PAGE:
New book offers fun take on parenting; Q&A with 'Mommy Shorts' mom before Raleigh visit
Posted October 16
Ilana Wiles is in the midst of the really hands-on parenting stage. With two young daughters, ages 3 and 6, potty training, princess birthday parties and that first loose tooth are hardly distant memories.
But, in just a few years, Wiles, who lives in New York, has managed to rocket herself to online fame with Mommy Shorts, a wildly popular blog where she writes about the sweet and not-so-sweet moments of early parenthood.
Wiles is here to let fellow parents know that these early years aren't all cuddles and glitter (that's easily cleaned up). There's plenty of poop and sleepless nights involved.
Wiles will visit Quail Ridge Books in Raleigh at 7 p.m., Oct. 27, with her new book "The Mommy Shorts Guide to Remarkably Average Parenting." The book, which came out in September, includes topics such as “9 Examples of Crap Husbands Pull While Their Wives Are in Labor” and “The 10 Phases of Taking a Shower With a Newborn in the House.” The book covers many of the challenges of the baby-to-todder phase with humor.
I checked in with Wiles by email to learn more about how she got here and her book. Here's our Q&A:
Go Ask Mom: How did this all get started? Were you just generally frustrated with the articles and pictures and websites that showed only the rainbow and puppies side of parenting?
Ilana Wiles: I started my blog Mommy Shorts after getting laid off from my job as a creative director in advertising shortly after my maternity leave. It was a way for me to keep creating and building something while I looked for a new job. I used humor and honesty to tell my stories about new motherhood and got a really amazing response pretty quickly.
There were readers who told me how much reading my stories helped them when they were having a tough time and there were readers who gave me really good advice. It taught me that parents are all struggling with the same things and I found that feedback invaluable as a new mom.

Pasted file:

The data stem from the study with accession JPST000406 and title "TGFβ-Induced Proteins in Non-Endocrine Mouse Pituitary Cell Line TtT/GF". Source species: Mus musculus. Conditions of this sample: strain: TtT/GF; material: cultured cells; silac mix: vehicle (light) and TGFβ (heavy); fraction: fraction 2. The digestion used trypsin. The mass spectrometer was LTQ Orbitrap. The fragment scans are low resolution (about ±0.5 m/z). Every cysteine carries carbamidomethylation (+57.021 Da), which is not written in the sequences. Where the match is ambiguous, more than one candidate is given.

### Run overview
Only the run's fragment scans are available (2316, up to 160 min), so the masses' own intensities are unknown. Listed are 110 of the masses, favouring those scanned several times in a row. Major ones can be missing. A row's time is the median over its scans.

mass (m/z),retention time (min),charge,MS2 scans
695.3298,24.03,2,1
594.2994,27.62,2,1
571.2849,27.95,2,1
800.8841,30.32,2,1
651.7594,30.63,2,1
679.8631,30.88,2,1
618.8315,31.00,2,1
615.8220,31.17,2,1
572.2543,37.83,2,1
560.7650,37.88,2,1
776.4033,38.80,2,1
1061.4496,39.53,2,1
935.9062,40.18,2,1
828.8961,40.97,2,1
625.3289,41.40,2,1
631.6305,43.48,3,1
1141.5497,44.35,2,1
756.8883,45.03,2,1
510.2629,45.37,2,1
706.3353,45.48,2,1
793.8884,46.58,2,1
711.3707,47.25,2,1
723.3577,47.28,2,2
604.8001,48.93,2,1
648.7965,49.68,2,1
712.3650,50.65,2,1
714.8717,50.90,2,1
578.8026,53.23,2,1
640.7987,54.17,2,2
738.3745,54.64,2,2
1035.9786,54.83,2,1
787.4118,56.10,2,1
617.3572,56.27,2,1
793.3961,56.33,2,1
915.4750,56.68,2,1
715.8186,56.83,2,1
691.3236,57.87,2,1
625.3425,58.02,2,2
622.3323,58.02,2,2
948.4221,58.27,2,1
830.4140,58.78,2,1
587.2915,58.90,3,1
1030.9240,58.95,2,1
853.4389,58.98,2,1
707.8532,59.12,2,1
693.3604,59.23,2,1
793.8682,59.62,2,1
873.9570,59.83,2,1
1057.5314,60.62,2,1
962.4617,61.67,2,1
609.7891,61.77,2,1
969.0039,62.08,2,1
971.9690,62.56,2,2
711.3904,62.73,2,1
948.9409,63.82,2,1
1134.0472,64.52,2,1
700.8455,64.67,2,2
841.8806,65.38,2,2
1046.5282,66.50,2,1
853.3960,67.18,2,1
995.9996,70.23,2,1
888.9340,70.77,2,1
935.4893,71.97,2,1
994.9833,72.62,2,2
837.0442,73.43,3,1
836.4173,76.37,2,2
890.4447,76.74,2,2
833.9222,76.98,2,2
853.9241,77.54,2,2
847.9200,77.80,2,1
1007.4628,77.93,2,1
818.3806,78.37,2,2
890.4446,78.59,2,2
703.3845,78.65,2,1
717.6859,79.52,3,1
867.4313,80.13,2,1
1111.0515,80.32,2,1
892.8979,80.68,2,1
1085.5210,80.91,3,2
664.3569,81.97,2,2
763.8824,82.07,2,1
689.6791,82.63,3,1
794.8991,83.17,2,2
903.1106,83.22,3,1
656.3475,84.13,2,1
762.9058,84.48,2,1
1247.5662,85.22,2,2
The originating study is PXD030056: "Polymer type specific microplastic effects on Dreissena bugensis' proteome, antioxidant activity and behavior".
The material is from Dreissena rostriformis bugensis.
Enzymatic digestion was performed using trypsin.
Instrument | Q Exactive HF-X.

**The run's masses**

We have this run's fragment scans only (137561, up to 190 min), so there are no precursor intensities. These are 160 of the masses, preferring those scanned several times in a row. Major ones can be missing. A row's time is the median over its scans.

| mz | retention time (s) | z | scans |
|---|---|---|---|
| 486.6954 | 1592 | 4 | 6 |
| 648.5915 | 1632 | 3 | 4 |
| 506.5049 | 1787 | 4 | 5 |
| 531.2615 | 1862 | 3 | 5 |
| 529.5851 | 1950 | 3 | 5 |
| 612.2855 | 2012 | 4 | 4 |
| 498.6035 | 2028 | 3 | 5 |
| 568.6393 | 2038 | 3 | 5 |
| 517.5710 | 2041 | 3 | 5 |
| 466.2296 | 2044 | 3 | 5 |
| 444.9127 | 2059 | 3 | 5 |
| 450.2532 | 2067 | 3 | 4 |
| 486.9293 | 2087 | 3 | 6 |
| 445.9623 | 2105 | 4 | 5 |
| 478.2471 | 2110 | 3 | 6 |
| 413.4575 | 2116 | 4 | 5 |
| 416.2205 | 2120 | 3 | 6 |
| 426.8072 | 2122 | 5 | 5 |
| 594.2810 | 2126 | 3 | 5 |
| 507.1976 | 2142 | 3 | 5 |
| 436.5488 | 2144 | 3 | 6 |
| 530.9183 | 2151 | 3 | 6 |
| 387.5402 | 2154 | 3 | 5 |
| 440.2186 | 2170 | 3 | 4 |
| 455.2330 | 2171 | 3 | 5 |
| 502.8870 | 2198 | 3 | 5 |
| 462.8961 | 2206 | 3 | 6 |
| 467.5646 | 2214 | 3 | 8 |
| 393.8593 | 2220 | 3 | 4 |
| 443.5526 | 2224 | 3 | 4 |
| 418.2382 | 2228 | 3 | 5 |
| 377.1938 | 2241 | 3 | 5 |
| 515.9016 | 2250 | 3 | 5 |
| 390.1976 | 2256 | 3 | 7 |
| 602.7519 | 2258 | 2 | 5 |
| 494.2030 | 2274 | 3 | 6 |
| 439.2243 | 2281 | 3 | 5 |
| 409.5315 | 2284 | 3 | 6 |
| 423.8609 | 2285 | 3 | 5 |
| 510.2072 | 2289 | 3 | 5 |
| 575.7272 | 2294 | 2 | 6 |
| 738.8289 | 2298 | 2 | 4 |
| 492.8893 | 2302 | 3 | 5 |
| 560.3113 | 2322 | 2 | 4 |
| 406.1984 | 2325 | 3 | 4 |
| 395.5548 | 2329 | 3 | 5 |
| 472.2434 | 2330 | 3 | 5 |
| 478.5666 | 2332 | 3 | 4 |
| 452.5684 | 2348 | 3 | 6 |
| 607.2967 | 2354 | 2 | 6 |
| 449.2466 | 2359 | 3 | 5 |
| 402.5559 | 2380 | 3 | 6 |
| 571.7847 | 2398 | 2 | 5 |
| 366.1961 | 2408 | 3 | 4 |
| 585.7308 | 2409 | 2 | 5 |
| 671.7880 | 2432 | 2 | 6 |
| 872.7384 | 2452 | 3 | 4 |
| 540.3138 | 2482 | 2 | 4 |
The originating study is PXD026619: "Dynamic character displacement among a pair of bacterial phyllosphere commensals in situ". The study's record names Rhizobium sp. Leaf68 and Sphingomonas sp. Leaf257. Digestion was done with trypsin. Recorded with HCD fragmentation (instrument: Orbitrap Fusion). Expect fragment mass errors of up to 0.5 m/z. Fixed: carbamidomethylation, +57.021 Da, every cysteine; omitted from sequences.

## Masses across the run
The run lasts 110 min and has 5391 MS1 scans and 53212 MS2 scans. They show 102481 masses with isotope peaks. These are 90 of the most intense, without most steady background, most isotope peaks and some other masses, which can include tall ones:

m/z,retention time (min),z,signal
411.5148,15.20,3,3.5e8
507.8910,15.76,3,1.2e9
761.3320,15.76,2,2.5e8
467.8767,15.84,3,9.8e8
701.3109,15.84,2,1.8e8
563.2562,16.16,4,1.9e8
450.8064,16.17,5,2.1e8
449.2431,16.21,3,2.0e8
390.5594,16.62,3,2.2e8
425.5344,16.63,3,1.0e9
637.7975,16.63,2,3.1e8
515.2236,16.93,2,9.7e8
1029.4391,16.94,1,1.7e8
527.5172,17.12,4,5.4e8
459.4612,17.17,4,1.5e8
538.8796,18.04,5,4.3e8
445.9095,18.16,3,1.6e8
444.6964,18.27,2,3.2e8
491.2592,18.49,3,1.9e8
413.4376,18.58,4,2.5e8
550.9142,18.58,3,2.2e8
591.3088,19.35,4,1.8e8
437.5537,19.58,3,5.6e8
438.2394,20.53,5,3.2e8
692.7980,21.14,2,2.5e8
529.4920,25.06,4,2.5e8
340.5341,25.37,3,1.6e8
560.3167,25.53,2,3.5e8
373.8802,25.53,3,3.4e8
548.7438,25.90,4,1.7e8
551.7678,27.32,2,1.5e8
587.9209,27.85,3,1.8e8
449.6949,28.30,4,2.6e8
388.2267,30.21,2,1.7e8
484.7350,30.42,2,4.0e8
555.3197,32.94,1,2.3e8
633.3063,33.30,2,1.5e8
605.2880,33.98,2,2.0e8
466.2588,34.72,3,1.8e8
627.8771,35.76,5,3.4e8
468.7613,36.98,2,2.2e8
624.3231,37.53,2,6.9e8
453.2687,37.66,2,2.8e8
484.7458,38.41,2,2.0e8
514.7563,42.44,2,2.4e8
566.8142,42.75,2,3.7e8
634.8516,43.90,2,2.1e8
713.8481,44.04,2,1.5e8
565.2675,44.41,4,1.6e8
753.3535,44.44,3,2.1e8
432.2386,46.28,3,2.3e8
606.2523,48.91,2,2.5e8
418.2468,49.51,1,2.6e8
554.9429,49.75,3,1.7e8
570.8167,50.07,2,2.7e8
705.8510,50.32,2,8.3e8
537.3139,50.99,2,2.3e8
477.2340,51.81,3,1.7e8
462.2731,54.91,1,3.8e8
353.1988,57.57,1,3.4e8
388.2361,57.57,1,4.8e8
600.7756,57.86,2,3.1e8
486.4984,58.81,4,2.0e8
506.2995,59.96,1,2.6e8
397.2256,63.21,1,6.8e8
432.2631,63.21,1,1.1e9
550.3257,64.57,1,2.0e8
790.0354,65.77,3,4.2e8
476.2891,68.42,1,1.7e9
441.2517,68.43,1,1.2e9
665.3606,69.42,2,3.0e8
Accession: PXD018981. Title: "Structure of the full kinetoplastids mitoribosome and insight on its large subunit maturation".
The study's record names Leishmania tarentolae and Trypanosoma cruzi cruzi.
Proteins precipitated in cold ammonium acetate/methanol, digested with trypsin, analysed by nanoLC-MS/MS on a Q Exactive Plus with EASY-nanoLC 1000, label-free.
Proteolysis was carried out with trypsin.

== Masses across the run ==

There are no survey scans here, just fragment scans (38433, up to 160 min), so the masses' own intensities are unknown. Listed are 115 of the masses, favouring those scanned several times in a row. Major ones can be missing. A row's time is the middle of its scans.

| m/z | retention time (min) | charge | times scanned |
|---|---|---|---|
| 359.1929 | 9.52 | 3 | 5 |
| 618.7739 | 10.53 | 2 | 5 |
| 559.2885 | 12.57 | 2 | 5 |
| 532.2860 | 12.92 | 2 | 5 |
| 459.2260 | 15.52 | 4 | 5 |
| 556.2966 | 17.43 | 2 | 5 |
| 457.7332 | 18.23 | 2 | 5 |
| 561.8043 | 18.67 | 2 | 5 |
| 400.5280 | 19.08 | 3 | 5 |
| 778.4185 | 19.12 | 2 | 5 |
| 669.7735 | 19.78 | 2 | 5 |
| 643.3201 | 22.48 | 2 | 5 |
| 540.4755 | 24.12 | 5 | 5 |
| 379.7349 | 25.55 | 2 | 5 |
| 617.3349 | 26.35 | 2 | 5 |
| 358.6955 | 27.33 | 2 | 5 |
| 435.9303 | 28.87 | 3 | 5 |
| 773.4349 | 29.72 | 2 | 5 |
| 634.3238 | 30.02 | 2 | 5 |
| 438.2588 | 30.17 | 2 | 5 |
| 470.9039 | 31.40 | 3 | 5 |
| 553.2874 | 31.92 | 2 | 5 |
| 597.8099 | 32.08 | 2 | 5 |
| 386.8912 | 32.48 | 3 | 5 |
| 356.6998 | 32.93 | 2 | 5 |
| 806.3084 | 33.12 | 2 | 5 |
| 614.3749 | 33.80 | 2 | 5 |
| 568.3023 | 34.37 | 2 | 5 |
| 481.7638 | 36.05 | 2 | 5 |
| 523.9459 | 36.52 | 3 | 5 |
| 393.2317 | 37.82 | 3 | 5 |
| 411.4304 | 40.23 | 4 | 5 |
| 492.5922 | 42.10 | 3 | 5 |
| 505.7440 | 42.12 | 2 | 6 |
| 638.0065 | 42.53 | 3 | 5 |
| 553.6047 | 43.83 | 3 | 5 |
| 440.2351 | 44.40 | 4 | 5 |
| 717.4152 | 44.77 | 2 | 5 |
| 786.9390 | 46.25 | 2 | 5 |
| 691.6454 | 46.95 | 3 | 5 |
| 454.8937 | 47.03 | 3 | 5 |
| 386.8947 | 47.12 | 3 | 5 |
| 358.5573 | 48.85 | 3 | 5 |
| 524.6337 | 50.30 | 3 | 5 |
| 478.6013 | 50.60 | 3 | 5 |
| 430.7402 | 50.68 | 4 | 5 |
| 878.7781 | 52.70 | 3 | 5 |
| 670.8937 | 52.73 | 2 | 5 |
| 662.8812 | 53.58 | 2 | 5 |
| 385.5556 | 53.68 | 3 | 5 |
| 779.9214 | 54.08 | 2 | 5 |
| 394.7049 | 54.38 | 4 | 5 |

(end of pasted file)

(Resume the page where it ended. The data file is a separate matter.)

GAM: What are your own memories of childhood and how has that informed your parenting style and Mommy Shorts?
IW: When I was little, my mom was a stay-at-home mom and the most generous selfless parent. I've always felt like I could never live up to my mom's example. But then she recently told me that she admires the way I have been able to build a family and a career at the same time and wishes she had been able to do that for herself. It just showed me that no matter what choices moms make, we question our decisions and wonder if there was a better way to do it.
GAM: Why do you think your message resonates so much with today's parents?
IW: There are so many images of perfect parents out there that a lot of moms start to feel like bad parents, when really they are just having a typical experience. I think the sooner moms accept that there is not one correct way of doing things and that no one is perfect (not even the moms with the beautifully curated instagram accounts), the better parents they become.
Most parents are not telling a complete story on Instagram or Facebook. They are posting the one picture out of 50 where everyone is smiling. Yet this tricks us into believing that everyone else is constantly smiling except us. My book, my blog and my Instagram accounts (especially @averageparentproblems) aims to make people feel better about their parenting because they see how universal all our struggles are.
GAM: What's your book all about?
IW: First and foremost, my book is an entertaining take on parenthood. It is a celebration of all the universal parenting truths that we can't control, with helpful tips and advice along the way. I just want people to know that you can struggle and still lead an aspirational life. Most of parenting is not what happens, but our reaction to it. If you learn to laugh at your mistakes, you've won half the battles.
GAM: Your kids are still pretty young. How do you think your work will grow and change as they get older and hit those tricky years in middle and high school?
IW: One day, my kids will go back and read everything and I want them to be proud of it. It's their story as much as mine. As my kids get older, I only want to tell the stories they are comfortable telling. I've already found that talking about things we do — activities, travel, etc. is a great way to tell stories and share insights without getting too personal. I'm also finding that my kids share my sense of humor and they like contributing, so I'd love to give them the freedom to create for the blog too. If they decide they don't want to be involved, I'll just have to get more creative.
GAM: What do you have planned for your visit to Quail Ridge?
IW: Nothing yet! But I'm sure people will tell me what to do over Snapchat.
Go Ask Mom features moms every Monday. Usually they're local - but we stretched the Triangle's boundaries (tremendously) for this one. Quail Ridge's website has more information about Wiles' visit and her book.